Some of the widespread damage in Masterton caused by the 1942 earthquake. PHOTO/FILE

 

A trip down memory lane by former Masterton man ROYCE DOYLE takes us back to the days when times were tough and rationing was needed to survive.

 

Royce Doyle.

Royce Doyle.

I was born in 1930 during the Great Depression when life was not easy but there were improvements in terms of jobs available and the country was making progress after the difficult times of the depression.

Appliances such as washing machines and refrigerators were not in many homes, very few people owned cars or had telephones and there was no television — all information came from radio and the press.

I started school in June 1935 and one of my first recollections of an unusual incident was the great storm of that year when a lot of damage was done, particularly to the Masterton Park (now Queen Elizabeth Park).

Large and very old trees were uprooted with large sheets of corrugated iron being torn from St Matthews Anglican Church in Church St, where my family lived at that time.

Masterton was a great place to grow up, the economy was improving, everything was available including sporting development, and schooling was good for both primary and secondary.

However, there were no luxuries in life and people worked hard to make ends meet, but difficult times were accepted as part of life, but if you never had something you didn’t miss it.

From 1938, the world scene showed some very worrying signs with the rise of Socialism in Germany, and the threat of war loomed large which culminated in the declaration of war on September 3, 1939, following Great Britain’s declaration on September 1.

Things would never be the same again.

Although I was quite young at this time, my father kept abreast of what was happening and I remember many discussions with him on the situation — the likely outcome and what the future would bring.

With the advent of war, rationing was introduced which included clothing, food, and petrol.

Everyone had a ration book from which coupons were taken out at the time of each purchase.

In 1940, my father went into the navy and remained there until 1945 and subsequently my brother and sister were in the army and navy respectively, which left me at home with my mother.

This happened to many people of my vintage and we matured very quickly.

In that environment, you learnt to accept what you had, make the most of it and adapt where necessary.

Then in June 1942, a major earthquake struck the lower North Island and there was tremendous destruction in Masterton.

But until the war finished a lot of buildings were boarded up as supplies were not available to rebuild and make repairs.

At this time, I was in the scouts and was rostered on to deliver telegrams as there was much anxiety by people out of the town for those living in Masterton.

Also in 1942, a contingent of US Marines arrived in Masterton and set up camp at Memorial Park in Dixon St.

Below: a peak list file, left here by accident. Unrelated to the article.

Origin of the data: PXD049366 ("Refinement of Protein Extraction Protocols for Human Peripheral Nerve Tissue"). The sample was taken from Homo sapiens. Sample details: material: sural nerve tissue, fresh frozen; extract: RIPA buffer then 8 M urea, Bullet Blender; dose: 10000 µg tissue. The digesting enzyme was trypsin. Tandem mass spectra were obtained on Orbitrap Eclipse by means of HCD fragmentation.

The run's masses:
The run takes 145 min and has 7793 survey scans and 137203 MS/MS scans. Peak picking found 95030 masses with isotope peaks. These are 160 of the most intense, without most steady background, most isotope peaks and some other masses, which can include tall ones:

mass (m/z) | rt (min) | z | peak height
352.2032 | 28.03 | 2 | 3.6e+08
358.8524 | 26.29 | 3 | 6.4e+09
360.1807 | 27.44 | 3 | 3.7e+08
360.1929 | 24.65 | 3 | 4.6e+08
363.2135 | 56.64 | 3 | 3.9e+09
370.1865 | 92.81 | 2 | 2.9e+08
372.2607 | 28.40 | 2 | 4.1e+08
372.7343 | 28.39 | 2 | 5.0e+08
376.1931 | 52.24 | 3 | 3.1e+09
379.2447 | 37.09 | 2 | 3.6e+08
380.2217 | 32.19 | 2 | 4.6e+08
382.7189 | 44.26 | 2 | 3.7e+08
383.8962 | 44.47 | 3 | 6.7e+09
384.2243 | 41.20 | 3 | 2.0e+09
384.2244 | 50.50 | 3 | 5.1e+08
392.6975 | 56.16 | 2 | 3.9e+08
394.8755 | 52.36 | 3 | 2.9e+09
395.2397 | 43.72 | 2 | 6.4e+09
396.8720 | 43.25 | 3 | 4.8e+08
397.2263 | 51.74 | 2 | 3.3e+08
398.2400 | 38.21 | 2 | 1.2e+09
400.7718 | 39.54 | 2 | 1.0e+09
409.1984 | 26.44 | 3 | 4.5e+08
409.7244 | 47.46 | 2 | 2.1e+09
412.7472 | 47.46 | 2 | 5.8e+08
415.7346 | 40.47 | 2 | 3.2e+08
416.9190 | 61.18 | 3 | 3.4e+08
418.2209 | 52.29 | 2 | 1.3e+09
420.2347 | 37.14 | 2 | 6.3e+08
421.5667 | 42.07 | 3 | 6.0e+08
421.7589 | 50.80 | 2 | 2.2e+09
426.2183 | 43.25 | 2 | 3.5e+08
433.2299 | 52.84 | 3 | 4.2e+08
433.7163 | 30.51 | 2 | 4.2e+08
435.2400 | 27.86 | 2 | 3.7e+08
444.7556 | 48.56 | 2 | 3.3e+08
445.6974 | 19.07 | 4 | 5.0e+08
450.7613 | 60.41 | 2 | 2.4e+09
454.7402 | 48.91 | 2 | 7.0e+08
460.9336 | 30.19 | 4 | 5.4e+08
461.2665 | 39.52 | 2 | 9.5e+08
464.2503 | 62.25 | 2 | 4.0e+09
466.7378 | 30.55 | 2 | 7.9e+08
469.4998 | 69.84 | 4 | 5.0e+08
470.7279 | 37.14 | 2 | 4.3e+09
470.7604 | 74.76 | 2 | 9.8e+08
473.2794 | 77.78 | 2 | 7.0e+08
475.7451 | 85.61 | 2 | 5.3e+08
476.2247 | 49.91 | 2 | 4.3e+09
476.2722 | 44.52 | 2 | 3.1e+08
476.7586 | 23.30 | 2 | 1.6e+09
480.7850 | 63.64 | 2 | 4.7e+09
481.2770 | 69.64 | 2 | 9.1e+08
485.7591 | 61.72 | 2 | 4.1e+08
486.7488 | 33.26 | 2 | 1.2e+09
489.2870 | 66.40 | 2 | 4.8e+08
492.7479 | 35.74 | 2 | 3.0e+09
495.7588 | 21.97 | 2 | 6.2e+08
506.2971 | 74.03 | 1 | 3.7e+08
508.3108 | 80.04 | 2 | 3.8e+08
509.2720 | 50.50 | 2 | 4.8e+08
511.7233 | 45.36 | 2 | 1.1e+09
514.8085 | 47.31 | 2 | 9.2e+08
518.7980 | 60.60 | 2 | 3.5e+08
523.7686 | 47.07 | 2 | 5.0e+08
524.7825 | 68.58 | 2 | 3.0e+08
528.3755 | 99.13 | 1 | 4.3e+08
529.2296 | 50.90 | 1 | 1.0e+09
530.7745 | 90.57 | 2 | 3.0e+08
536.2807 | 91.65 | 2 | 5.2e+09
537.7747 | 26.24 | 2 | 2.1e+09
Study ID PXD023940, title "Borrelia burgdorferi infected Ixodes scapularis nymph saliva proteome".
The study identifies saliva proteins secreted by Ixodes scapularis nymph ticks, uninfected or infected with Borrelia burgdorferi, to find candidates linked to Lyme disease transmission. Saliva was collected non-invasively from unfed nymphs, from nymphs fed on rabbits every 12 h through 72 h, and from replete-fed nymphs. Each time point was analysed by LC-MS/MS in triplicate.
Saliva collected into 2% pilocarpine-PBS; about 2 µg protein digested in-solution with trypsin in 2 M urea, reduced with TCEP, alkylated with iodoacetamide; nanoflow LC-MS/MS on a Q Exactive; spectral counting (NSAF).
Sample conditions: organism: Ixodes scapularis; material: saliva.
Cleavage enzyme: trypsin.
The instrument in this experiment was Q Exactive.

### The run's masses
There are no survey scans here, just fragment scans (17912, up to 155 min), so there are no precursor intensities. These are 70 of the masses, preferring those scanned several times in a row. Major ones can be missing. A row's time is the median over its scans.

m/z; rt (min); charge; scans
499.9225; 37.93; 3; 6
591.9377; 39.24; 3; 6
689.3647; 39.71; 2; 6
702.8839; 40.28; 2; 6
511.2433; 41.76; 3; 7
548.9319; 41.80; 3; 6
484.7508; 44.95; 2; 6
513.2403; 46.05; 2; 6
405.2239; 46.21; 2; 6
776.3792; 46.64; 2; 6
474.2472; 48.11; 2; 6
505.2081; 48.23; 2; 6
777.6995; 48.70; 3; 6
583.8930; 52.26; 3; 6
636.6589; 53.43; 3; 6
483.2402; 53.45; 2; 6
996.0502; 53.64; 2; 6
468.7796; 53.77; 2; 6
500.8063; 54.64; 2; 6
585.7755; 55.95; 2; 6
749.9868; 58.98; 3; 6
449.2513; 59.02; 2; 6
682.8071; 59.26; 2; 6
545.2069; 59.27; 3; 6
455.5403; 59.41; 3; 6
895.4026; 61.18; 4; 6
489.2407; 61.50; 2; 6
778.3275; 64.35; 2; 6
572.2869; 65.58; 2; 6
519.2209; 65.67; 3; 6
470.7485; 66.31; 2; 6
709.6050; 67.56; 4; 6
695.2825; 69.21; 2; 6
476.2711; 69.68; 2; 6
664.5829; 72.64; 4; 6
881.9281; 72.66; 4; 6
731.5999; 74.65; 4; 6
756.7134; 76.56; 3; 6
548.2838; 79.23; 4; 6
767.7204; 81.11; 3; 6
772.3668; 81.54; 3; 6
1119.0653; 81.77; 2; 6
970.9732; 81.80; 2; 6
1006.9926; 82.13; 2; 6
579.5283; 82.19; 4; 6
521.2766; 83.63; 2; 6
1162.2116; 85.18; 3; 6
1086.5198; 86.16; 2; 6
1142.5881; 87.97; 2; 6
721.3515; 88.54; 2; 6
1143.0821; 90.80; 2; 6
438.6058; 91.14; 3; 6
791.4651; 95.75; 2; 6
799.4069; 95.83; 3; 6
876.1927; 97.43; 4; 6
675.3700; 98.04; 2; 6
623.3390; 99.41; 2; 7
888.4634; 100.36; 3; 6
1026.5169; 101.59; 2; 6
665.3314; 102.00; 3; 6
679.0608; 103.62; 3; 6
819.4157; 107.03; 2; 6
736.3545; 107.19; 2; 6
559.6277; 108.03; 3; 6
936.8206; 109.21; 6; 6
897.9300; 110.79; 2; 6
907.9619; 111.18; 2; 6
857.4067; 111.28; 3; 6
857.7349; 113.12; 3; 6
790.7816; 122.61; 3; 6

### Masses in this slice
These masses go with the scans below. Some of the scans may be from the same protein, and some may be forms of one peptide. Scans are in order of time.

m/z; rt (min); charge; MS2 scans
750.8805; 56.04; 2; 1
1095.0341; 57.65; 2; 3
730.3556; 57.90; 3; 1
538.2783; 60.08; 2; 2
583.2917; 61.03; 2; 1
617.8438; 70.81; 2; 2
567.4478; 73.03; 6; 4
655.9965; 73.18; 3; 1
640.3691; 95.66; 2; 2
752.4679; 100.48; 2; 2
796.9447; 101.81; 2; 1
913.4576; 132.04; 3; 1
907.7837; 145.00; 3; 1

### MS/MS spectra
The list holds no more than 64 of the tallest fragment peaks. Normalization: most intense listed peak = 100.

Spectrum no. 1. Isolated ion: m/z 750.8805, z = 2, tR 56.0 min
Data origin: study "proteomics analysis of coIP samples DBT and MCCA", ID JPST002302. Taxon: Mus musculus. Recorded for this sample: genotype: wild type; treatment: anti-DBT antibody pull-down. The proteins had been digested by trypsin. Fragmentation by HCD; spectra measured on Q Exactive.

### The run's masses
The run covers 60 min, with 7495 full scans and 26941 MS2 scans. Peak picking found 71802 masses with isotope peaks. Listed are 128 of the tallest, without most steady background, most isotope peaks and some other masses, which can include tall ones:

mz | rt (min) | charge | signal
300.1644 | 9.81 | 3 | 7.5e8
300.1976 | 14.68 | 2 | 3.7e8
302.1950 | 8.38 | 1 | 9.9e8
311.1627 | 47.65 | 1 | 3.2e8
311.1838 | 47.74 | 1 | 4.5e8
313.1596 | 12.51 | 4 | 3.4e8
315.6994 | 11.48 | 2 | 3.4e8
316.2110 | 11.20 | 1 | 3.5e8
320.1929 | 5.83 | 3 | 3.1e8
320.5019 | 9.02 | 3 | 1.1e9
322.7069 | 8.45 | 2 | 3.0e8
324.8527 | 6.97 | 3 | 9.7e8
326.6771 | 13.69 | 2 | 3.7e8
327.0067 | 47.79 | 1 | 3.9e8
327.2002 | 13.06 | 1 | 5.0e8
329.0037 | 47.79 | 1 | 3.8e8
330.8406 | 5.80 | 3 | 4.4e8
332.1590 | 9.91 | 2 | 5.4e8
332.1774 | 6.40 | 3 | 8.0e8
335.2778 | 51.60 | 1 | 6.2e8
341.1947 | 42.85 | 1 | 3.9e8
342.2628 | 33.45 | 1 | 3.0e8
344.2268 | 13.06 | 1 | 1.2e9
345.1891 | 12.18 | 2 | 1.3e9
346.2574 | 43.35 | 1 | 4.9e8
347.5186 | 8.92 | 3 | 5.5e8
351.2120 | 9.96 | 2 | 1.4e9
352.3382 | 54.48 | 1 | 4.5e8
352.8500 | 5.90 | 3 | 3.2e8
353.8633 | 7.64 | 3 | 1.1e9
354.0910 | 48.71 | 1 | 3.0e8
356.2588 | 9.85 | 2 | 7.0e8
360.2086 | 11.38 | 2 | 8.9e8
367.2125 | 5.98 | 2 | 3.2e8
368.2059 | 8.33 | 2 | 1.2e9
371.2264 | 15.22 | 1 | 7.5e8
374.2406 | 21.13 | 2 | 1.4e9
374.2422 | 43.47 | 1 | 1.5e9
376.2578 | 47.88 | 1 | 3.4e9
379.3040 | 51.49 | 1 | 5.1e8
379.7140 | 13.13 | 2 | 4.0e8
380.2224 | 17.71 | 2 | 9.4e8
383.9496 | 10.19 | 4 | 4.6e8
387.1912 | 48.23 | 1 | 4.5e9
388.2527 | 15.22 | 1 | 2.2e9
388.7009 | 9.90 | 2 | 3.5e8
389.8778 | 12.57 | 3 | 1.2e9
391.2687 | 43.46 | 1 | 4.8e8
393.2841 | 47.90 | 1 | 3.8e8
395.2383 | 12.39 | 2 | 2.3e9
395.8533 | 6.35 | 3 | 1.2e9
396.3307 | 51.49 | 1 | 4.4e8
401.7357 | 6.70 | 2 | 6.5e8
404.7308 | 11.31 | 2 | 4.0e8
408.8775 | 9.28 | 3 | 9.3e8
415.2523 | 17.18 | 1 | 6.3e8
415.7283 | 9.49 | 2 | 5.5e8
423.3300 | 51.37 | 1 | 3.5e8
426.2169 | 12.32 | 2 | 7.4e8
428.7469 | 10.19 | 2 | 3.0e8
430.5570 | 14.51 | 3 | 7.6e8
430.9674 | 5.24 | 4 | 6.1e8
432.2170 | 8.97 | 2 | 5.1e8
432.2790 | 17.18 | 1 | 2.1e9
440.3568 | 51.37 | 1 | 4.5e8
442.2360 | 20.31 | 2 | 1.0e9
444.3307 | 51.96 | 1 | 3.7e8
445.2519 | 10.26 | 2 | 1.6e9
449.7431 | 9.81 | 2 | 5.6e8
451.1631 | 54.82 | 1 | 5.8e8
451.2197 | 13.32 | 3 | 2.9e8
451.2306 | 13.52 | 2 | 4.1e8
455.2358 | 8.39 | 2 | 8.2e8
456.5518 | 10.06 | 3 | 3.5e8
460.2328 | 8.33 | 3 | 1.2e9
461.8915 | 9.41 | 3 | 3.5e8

They had recently been in action in the Solomon Islands.

However, life went on and in January 1943 I commenced my secondary education at Wairarapa College where I took apart in all activities playing rugby and cricket.

Many of the male teachers were at the war but every effort was made by the teachers to operate as normal.

Things changed in 1945 when the male teachers returned and there was greater flexibility on how courses were constructed, and there were wider choices for pupils to decide what subjects they wished to study.

I left school in 1947, and in January the following year, I joined the Bank of New Zealand in Masterton where I worked until May 1951 when I was transferred to the Waikato and subsequently moved to other places.

As an aside, one aspect of my banking career was in 1964 being seconded as Bankers’ Representative to the Special Division of The Treasury set up to handle the changeover to Decimal Currency in 1967.

The role was liaison between all the banks and Treasury raising the awareness of the many changes that had to be made to achieve an efficient and smooth change over.

This was a challenging role and involved many hours of “brainstorming” to determine what changes had to be made to coinage, notes, office machinery and advertising etcetera to keep the public aware of the upcoming change and keeping in touch with all the parties involved.

The changeover was very smooth as a result of good co-operation of all interested parties.

It was pleasing to have been a part of it.

Other memories of growing up in Masterton include playing rugby and cricket for the Red Star Club on the Masterton Park Oval, boating on the Park Lake, playing tennis at the Masterton Lawn Tennis Club in Dixon Street.

Swimming at the Municipal Baths opposite the tennis club, swimming in the Waingawa River and being kept awake by the night flying Harvard training aircraft from Hood Aerodrome during 1942-43, and climbing Mount Holdsworth with five school friends in 1947.
*The now Wellington local visits Masterton from time to time as he has family and friends still living there and while there has been a lot of expansion to the town the street names are very familiar to him.